The number one thing any of us can do to promote diversity in writing is to support diverse writers. My Google adventure made it clear that while these books exist and are fantastic, they are not getting the attention they deserve. You can help by reading them, promoting them, reviewing them, and talking about them. You don’t have to be an LGBTQIA+ reader to appreciate a good story. I was thumbing through VOYA, a trade publication for librarians, yesterday and found an article that sadly is not currently available online about how authentic representations of minorities in children’s literature is in some ways more important for white kids than minority kids. If children of color can easily relate to classic characters like Harry Potter, Laura Ingalls Wilder, and the kids in the museum in From the Mixed-up Files of Mrs. Basil E. Frankweiler, certainly white, middle class, suburban kids can relate to and learn from Amira in The Red Pencil, Maddy in Bayou Magic, or Naomi in Becoming Naomi Leon providing they have access to these characters. Reading about people different than us is one of the great gifts literature gives us…story is story. Not getting pigeonholed as a reader and reading and sharing stories by a diverse and talented group of authors is something I can easily do.

But can we do more? Can I also include some of these characters in my writing?

This gets to be dicey category pretty quickly. I remember the stir Patrick Jones created when he wrote about being a white writer portraying minority characters for Voya last year. Writers are always told, write what you know, and then one beat later that stepping outside of who you are can be very powerful. But you can step too far too fast and drown out the voices we need to hear. The fabulous website Gay YA keeps a master list of young adult titles that feature LGBTQIA+ protagonists, while at the same time acknowledging that some of those characters and books are problematic. I don’t want to be the well-meaning writer that creates problematic characters. But I also know without the groundwork by writers who created these admittedly problematic characters back in the 1980s and 1990s, there is no Will Grayson, and no Tiny Cooper, not to mention the 100s of other characters celebrated over on Gay YA and that would indeed be tragic.

For Episode 82, I wrote a short story of just 100 words and four of those were the writing prompt. My main character has two moms. You don’t get a lot of backstory in 100 words, but it was an important enough point in this character’s life that I included it. I did it without thinking about it. It wasn’t a defining moment in the story, it wasn’t my intent to make this character a token, she is just someone with two moms, just like the best friend in I, Emma Freke.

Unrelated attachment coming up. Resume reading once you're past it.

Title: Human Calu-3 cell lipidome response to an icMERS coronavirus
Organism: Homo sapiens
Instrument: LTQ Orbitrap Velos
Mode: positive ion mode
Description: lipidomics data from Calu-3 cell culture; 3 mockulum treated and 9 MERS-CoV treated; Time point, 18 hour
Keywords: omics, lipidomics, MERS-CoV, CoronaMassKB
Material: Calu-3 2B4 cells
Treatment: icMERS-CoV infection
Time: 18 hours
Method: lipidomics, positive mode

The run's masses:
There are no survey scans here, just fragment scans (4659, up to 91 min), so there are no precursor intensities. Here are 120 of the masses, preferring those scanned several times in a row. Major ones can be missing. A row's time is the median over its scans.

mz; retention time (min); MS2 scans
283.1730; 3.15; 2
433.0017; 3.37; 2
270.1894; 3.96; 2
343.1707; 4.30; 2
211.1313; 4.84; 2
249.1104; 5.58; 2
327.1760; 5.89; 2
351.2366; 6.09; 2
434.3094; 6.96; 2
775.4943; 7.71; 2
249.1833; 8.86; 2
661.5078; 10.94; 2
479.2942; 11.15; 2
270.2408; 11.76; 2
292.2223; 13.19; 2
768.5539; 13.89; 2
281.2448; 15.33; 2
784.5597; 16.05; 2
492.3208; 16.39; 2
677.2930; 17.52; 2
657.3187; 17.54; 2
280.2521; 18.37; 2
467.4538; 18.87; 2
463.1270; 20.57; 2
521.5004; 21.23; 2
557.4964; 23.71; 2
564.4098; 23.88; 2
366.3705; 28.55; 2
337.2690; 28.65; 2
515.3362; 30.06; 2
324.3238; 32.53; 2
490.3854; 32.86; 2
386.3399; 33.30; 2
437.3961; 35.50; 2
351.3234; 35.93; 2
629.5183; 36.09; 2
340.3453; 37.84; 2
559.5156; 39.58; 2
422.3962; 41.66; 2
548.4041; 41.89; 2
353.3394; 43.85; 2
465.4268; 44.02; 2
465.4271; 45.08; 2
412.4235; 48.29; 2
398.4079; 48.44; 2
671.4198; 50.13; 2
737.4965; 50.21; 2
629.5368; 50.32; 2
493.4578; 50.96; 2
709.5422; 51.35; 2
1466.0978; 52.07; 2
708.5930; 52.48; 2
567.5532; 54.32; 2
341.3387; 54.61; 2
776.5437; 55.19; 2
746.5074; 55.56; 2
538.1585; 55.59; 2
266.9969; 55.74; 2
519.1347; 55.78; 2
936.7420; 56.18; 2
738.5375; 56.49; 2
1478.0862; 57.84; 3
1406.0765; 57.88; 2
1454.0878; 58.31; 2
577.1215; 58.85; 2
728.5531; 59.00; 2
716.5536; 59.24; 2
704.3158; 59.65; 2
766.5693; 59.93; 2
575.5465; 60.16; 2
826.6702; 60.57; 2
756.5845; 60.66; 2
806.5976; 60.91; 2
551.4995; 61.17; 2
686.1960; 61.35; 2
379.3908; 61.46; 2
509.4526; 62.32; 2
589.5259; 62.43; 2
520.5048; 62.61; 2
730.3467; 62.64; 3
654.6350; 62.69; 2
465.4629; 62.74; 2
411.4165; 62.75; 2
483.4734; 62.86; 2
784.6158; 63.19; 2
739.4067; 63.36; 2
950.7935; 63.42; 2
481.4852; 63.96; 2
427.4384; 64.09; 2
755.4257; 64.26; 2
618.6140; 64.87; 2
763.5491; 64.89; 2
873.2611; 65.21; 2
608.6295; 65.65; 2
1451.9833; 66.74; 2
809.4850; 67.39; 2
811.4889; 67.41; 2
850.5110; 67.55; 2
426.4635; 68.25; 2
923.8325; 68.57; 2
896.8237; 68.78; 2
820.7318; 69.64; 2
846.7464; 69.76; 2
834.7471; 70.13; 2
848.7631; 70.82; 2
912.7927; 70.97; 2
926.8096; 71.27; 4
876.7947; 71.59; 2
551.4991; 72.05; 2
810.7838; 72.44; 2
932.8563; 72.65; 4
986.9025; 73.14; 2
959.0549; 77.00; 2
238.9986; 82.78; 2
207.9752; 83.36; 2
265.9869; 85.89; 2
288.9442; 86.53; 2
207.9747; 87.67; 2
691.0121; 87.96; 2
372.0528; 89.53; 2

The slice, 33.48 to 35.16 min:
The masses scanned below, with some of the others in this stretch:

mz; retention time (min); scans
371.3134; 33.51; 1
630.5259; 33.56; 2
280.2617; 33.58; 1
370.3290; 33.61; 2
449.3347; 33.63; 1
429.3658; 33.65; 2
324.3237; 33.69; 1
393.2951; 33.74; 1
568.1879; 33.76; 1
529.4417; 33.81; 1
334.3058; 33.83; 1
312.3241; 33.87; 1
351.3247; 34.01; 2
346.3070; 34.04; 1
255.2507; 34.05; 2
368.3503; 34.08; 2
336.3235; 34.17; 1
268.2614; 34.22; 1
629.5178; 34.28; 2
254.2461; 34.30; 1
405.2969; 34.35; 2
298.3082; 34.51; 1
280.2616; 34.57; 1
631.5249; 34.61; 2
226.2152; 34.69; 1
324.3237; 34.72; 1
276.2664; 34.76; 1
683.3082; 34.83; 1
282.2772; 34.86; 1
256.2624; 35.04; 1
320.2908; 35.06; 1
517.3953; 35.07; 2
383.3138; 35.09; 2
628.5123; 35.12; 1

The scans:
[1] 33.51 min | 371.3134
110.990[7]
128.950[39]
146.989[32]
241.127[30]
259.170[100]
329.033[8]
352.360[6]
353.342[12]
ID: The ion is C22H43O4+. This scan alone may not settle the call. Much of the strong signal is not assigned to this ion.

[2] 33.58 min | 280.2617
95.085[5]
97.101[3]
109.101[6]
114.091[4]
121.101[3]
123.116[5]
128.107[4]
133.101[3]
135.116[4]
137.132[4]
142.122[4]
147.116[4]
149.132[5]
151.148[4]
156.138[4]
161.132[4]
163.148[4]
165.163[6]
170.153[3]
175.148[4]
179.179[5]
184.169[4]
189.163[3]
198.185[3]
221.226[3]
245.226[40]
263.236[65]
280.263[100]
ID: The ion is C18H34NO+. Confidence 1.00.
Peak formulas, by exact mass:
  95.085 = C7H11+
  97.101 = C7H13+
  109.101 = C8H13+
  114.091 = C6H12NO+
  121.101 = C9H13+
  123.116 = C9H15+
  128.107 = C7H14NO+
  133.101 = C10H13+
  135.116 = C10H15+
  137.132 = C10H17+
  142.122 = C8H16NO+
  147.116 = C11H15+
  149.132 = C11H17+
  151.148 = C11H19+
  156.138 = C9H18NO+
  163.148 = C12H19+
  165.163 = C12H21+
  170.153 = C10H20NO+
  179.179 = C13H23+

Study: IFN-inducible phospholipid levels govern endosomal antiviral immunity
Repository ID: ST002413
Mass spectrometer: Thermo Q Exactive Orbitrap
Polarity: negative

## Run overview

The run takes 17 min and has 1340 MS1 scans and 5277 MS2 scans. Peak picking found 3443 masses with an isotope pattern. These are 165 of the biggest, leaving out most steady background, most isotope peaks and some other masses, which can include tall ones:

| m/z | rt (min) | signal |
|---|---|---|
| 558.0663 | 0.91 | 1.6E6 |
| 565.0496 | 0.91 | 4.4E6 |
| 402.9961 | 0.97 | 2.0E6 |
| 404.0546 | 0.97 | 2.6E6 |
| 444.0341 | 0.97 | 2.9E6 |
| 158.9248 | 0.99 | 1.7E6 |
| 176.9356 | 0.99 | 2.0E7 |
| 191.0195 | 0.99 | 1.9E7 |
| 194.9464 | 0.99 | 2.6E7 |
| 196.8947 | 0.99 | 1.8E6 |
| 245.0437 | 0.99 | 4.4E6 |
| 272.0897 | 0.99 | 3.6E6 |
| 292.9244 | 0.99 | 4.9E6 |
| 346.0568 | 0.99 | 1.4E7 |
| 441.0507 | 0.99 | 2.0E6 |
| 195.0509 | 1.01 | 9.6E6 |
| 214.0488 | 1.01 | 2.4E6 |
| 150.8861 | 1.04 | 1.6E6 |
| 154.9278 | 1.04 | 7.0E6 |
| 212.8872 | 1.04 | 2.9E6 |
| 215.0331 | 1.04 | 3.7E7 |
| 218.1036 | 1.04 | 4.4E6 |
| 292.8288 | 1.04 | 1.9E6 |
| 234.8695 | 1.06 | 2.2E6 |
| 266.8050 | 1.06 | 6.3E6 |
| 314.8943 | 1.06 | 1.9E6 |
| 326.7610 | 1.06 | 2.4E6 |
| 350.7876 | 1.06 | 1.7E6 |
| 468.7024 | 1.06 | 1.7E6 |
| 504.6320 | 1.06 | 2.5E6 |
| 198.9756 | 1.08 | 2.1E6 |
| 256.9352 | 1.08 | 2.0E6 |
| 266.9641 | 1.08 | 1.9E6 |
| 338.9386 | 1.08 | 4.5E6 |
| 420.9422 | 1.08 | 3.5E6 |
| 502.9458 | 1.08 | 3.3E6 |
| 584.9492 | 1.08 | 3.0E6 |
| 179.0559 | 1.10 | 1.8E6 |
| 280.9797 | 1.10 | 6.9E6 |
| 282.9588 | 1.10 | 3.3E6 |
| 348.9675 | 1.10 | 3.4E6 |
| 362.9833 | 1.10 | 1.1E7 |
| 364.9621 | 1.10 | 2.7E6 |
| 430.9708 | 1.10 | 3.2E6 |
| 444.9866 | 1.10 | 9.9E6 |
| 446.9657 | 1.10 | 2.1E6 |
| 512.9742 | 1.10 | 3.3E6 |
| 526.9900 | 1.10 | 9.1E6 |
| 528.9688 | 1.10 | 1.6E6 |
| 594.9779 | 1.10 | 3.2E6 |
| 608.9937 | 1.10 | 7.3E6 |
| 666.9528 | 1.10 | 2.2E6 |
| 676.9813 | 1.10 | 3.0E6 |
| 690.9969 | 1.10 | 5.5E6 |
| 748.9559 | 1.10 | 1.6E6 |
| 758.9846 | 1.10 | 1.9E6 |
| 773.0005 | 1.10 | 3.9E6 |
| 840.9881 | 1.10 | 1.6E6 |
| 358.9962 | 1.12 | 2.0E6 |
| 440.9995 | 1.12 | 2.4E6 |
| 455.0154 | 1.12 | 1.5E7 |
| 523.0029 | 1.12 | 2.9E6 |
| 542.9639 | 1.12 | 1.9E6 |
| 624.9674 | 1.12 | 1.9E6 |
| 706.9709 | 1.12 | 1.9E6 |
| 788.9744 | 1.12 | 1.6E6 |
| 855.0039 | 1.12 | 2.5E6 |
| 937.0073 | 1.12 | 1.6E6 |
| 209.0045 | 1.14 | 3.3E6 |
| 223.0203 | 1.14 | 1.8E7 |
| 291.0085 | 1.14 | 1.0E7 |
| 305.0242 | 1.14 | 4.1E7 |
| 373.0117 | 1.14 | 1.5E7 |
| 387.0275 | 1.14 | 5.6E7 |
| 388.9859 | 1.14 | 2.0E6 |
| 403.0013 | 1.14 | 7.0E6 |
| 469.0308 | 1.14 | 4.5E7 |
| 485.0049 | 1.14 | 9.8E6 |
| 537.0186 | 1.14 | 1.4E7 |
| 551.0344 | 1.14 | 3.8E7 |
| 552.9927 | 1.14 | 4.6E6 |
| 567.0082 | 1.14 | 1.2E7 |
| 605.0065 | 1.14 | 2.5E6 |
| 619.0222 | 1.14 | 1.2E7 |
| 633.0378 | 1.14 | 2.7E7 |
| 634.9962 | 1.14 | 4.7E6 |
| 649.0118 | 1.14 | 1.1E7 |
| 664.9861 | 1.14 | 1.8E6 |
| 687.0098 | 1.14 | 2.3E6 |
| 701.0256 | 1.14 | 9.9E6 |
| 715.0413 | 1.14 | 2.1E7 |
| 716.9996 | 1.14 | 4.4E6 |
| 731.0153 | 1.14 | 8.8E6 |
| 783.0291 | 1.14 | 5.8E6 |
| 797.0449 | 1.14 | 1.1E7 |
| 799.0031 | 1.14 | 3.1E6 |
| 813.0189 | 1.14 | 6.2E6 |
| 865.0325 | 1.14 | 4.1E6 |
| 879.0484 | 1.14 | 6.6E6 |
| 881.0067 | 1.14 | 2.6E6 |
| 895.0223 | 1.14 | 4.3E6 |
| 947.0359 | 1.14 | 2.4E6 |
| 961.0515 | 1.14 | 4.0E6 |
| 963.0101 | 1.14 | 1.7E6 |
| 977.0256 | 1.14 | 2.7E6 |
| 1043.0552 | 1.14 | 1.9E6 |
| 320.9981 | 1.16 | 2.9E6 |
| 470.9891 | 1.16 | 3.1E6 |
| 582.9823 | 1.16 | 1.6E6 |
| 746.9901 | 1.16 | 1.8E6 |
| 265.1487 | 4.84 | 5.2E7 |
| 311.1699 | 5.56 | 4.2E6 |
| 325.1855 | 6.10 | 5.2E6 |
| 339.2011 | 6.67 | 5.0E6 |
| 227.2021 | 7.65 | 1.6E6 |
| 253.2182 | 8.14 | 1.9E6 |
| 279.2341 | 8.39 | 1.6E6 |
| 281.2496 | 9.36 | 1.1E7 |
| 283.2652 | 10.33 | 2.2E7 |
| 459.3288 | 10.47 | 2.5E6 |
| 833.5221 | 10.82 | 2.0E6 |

The instant that episode went live, I found myself worrying. Did I portray this character in a way that was offensive? She gets angry at her moms in the story for what they are doing to her and remarks that they aren’t even the interesting sort of lesbians (or something to that effect, in 100 words you have to cut a lot.) Would that be seen as inherently homophobic? I worried a lot about that little story. But all the feedback to date has been positive. I’m glad I took the risk. I’m glad that at the time I took it I didn’t even think of it that way, just as me trying to create the best character I know how to.

I 100% understand that diverse voices need to come from diverse communities and that as I speak from privilege there’s only so much I can say on this issue. But I don’t want writers to be afraid to include the people around them in all their complex glory for fear of offending. I will never forget when a friend of mine discovered that Ezra Jack Keats was a white man. As a child, the characters in his books were among the few she could find on library shelves who looked like her and lived in a world like hers. Her whole life she had imagined Ezra Jack Keats as a loving grandmotherly black lady. Finding out that he was a white man who was inspired by the children in his neighborhood surprised her, but did not offend her. It made the characters no less real and it made their inclusion in her childhood no less important.

I don’t have answers, but it’s good to poke at literature a bit and see what the barriers and who the gatekeepers are. It’s Pride weekend here in Seattle and there are lots of things to read that challenge and inspire the way I look at the world. There are still problems to solve, but more stories are being told. One of many reasons to celebrate.

Happy Pride,












Episode 84: Life After Death

Copy of FLASH

Not what you think. This is what happens to the living that the dead don’t have to deal with.